Consider battery options. A deep cycle marine battery offers the longest available battery life. A CPAP set at 10 cm/H2O without a humidifier will usually run for about 3 nights before having to recharge. Unfortunately, these batteries do not travel well, due to their size and weight. If a patient is headed out on a road trip or camping, let them know that a car battery will usually run a machine without a humidifier for 8 hours while still being able to start the car. The Philips Respironics battery pack is a 13-pound, sealed, lead acid battery pack that will run a typical CPAP set at 10 cm/H2O for 2 nights or a CPAP with humidifier for 1 night. The battery pack is a 2.5 pound lithium ion battery pack that will run a typical CPAP set at 10 cm/H2O for 1 night but will likely not run a CPAP with humidifier for a full night. provides a power calculator tool on each machine and battery product page that allows you or your patients to input a given machine and pressure and get back estimated battery lifetimes in hours for the Philips Respironics and battery packs.

Get the right DC cable. Not all DC cables work with all machines. Make sure your patient purchases a DC cable that is approved for use on their specific machine. In extreme cases, using the wrong DC cable can damage the machine and void the warranty.

Determine if adapter plugs are needed. Patients traveling internationally will need a set of power adapters. To use, plug the power cable into the power adapters and the power adapters into the socket in a foreign country. This will allow any CPAP rated to accept domestic and international power (110/220) to work nearly anywhere in the world.

Know a machine’s power requirements. Depending on the patient’s machine, they may need additional parts to power their machine. For example, not all machines can be run on DC power, and they require an inverter as a result. Others need 24V DC and need a converter to step up a 12V DC battery. If the proper power requirements are not followed, damage to the CPAP machine can result. You can refer to the manual or contact the manufacturer for help with detailed power questions.


Keep the weight down. CPAPs are getting smaller with each new product line’s release. The machines all have smaller profiles and good to great sound levels in terms of pitch and total volume. As a result, when deciding between nightstand units for travel, the most useful metric is the “entire weight,” which is the combined weight of the machine, heated humidifier, power cables, bag, and hose. Some manufacturers will publish and advertise only the weight of the machine itself. This allows the weight advertised to be low but can gloss over a heavy power brick or heated humidifier. A lightweight CPAP unit in terms of entire weight is the Probasics Zzz-PAP at 5.3 pounds. The IntelliPAP Auto merits an honorable mention, packing auto adjust technology into a travel-friendly 6.1 pounds.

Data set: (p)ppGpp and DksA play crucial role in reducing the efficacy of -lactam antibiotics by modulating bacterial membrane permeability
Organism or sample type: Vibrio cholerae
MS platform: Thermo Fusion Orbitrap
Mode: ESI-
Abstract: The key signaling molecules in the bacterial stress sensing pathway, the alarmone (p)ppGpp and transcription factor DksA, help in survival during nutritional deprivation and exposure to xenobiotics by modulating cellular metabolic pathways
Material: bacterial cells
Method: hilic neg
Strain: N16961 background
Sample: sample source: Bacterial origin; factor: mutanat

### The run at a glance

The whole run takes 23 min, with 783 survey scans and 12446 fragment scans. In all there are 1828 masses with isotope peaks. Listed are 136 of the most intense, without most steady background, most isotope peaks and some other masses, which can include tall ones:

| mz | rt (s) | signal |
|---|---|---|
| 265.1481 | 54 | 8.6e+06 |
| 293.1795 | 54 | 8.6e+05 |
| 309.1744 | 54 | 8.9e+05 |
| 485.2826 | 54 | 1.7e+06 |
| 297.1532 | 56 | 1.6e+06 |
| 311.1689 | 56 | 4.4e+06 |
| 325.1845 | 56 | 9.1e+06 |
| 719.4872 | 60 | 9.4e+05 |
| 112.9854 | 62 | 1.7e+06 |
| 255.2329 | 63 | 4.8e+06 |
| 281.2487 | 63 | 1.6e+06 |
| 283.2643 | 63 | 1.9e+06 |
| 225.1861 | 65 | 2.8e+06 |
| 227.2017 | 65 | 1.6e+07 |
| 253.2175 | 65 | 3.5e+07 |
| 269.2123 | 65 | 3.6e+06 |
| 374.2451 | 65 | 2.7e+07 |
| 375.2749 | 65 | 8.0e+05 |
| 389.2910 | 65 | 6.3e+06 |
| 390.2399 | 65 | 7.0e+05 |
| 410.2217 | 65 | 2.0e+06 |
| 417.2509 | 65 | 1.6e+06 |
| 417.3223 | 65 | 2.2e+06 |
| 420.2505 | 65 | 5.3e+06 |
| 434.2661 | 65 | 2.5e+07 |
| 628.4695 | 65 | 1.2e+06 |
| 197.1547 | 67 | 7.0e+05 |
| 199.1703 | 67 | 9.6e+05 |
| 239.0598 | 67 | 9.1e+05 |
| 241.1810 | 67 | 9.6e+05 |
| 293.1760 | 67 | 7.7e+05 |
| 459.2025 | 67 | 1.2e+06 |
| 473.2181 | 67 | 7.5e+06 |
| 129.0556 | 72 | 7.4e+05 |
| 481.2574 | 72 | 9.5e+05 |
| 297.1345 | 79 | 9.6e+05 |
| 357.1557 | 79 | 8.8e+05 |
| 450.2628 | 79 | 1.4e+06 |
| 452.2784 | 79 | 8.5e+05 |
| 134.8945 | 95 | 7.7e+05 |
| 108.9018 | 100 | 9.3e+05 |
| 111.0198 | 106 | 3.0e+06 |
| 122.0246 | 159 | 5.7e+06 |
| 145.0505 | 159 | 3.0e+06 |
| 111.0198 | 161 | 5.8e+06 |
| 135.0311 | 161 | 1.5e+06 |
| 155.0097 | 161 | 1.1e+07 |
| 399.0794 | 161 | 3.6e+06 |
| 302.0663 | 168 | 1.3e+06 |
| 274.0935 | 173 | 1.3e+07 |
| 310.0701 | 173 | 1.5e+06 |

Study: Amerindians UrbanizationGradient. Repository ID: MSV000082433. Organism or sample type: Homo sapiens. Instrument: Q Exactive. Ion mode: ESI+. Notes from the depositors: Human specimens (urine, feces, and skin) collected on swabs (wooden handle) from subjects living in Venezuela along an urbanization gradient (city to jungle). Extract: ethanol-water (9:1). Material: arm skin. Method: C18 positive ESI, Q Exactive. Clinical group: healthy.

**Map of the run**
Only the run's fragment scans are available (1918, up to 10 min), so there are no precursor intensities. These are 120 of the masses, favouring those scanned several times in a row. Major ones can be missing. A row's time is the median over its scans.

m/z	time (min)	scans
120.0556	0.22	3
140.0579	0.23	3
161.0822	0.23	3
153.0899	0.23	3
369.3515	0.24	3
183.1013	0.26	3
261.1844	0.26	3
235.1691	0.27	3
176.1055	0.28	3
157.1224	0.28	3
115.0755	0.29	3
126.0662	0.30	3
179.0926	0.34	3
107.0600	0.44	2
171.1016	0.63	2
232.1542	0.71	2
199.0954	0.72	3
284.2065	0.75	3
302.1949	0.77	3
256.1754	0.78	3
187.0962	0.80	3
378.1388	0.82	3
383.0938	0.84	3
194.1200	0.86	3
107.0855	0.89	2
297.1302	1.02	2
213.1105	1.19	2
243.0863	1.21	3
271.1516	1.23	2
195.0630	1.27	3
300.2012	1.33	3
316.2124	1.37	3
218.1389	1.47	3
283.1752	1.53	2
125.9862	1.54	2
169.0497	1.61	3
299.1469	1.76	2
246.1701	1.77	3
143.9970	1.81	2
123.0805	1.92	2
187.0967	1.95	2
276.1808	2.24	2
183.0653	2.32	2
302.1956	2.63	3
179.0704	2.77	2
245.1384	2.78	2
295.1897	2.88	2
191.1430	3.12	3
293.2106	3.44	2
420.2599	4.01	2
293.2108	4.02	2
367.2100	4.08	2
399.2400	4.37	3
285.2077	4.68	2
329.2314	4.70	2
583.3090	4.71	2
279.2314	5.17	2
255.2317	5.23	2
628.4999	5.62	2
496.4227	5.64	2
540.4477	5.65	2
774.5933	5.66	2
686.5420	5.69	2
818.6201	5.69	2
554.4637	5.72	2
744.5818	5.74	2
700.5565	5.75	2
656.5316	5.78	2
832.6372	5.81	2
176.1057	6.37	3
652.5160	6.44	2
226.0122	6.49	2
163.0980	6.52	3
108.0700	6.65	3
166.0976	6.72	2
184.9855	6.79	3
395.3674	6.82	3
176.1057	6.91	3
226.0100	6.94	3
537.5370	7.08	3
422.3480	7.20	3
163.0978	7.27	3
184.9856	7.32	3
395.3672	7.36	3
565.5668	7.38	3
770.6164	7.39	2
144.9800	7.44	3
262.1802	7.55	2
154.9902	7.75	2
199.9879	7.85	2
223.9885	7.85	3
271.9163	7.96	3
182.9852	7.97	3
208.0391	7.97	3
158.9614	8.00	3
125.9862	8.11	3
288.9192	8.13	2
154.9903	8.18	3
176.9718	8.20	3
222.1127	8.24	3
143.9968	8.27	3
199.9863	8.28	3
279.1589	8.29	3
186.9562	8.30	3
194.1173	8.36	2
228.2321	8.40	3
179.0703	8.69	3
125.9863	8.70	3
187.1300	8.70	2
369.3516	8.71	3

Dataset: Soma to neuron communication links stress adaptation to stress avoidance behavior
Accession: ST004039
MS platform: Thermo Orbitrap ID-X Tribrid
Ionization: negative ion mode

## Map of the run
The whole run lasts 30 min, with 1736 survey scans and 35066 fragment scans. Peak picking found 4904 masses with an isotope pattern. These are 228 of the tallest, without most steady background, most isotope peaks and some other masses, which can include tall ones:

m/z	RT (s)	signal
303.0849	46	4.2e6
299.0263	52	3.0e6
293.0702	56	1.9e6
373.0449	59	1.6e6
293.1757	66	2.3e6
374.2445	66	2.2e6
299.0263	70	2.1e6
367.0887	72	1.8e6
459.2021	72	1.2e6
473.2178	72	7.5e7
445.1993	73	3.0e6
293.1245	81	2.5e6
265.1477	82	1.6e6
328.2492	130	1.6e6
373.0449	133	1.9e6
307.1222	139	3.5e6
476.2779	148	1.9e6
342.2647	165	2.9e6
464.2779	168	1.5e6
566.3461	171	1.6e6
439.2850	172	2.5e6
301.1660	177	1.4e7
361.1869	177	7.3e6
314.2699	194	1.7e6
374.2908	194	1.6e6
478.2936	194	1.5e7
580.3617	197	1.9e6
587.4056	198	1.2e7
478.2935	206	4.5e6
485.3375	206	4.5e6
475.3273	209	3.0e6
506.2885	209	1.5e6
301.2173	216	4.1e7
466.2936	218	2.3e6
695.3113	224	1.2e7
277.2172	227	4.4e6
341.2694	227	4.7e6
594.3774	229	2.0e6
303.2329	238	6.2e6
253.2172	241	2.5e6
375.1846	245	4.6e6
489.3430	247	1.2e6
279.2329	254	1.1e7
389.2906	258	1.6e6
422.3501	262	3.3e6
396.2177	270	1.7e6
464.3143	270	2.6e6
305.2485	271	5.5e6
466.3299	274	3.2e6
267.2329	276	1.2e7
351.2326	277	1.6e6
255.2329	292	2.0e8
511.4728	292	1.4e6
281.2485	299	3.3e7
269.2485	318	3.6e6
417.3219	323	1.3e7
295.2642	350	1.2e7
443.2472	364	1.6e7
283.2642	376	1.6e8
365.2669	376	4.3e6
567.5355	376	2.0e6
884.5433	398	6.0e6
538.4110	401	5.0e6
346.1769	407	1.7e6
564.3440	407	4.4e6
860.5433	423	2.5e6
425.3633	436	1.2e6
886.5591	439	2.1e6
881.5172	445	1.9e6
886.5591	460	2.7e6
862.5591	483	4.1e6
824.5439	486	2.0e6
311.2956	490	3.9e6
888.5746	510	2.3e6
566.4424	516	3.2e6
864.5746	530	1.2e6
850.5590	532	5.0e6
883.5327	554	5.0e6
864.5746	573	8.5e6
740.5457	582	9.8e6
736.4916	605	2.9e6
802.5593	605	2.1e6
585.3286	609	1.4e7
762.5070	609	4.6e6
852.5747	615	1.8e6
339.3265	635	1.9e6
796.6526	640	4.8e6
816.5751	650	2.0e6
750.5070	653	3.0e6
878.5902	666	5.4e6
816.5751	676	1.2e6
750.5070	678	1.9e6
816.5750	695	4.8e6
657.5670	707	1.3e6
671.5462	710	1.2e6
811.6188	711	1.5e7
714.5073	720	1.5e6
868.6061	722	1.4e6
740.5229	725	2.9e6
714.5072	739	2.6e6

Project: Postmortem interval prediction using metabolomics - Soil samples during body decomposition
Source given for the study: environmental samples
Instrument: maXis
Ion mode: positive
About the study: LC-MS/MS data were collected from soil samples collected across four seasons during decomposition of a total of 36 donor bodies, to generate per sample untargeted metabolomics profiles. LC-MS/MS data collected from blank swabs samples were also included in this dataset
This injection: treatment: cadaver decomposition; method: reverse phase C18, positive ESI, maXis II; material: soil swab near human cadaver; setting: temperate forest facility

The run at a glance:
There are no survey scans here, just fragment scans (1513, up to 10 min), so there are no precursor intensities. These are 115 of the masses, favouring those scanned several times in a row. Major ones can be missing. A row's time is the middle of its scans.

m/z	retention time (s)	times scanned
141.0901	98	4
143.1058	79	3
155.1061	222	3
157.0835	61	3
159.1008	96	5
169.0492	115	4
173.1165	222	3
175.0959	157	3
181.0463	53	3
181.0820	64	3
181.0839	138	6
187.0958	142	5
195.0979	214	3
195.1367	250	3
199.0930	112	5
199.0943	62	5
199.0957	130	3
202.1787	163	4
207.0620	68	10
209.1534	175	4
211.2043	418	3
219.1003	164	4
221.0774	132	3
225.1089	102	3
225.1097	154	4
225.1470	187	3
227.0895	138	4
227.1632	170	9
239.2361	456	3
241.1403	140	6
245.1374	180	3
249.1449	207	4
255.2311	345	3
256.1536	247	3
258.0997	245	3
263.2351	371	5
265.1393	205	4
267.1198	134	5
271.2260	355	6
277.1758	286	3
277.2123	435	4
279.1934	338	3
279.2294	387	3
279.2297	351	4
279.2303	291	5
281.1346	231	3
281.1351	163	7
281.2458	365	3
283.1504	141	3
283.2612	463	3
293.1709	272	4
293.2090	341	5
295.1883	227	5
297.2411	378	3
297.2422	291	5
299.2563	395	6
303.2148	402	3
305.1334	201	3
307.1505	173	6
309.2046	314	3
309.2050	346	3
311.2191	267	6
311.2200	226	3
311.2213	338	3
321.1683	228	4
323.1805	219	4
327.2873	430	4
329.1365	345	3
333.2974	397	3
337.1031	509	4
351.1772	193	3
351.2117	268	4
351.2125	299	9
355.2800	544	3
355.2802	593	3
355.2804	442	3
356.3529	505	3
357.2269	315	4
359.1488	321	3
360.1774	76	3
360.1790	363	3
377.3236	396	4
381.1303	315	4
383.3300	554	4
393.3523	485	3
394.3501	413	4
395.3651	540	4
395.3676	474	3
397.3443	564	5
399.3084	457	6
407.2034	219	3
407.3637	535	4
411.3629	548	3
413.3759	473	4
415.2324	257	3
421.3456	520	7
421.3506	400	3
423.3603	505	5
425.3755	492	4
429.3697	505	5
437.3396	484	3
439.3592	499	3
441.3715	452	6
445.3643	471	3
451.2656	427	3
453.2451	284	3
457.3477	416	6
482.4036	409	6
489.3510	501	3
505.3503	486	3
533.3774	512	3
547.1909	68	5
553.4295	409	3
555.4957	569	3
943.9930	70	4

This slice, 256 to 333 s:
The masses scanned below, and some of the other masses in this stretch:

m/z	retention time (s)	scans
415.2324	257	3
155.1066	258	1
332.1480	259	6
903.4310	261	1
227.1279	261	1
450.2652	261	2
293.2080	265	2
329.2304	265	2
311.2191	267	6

Find power-friendly machines. Other than weight, the second most important factor to consider when suggesting a travel machine is power flexibility. Some machines require a complex, multiple part setup to be able to run on alternative power. Although the Zzz-PAP is light, it cannot be run on DC power without an inverter. DeVilbiss and Philips Respironics are two manufacturers whose machines tend to be battery friendly. ResMed has released its DC converter for their S9 machines, allowing the machines to use battery power. Humidifier power requirements should also be considered when deciding which travel CPAP is best for a patient. Ideally, running a machine with a humidifier should require no additional parts or adapters. The more power-friendly the machine, the less worry the patient will have about getting the power setup correct.

Travel Accessories Tips

Keep light and leak out. Not only do eye shields help prevent mask leaks from irritating the eyes, they also are great accessories for blocking out light while traveling or when adjusting to a new time zone.

Bring along hose management. Traditional hose management systems do a great job of keeping the hose up and away as a patient sleeps but are heavy and bulky. Recently, a new system was released that is built of the same materials as collapsible tent poles. These lightweight poles fold easily and perform very well.

Block out the noise. Many times new sounds or lack of noise can make getting a good night’s sleep difficult. SleepPhones are soft fleece headbands that contain headphones. Patients can wear the SleepPhones under a CPAP mask and connect to any music player, enabling users to select the sounds to fall asleep to.

Johnny Goodman is general manager at For further information, contact [email protected].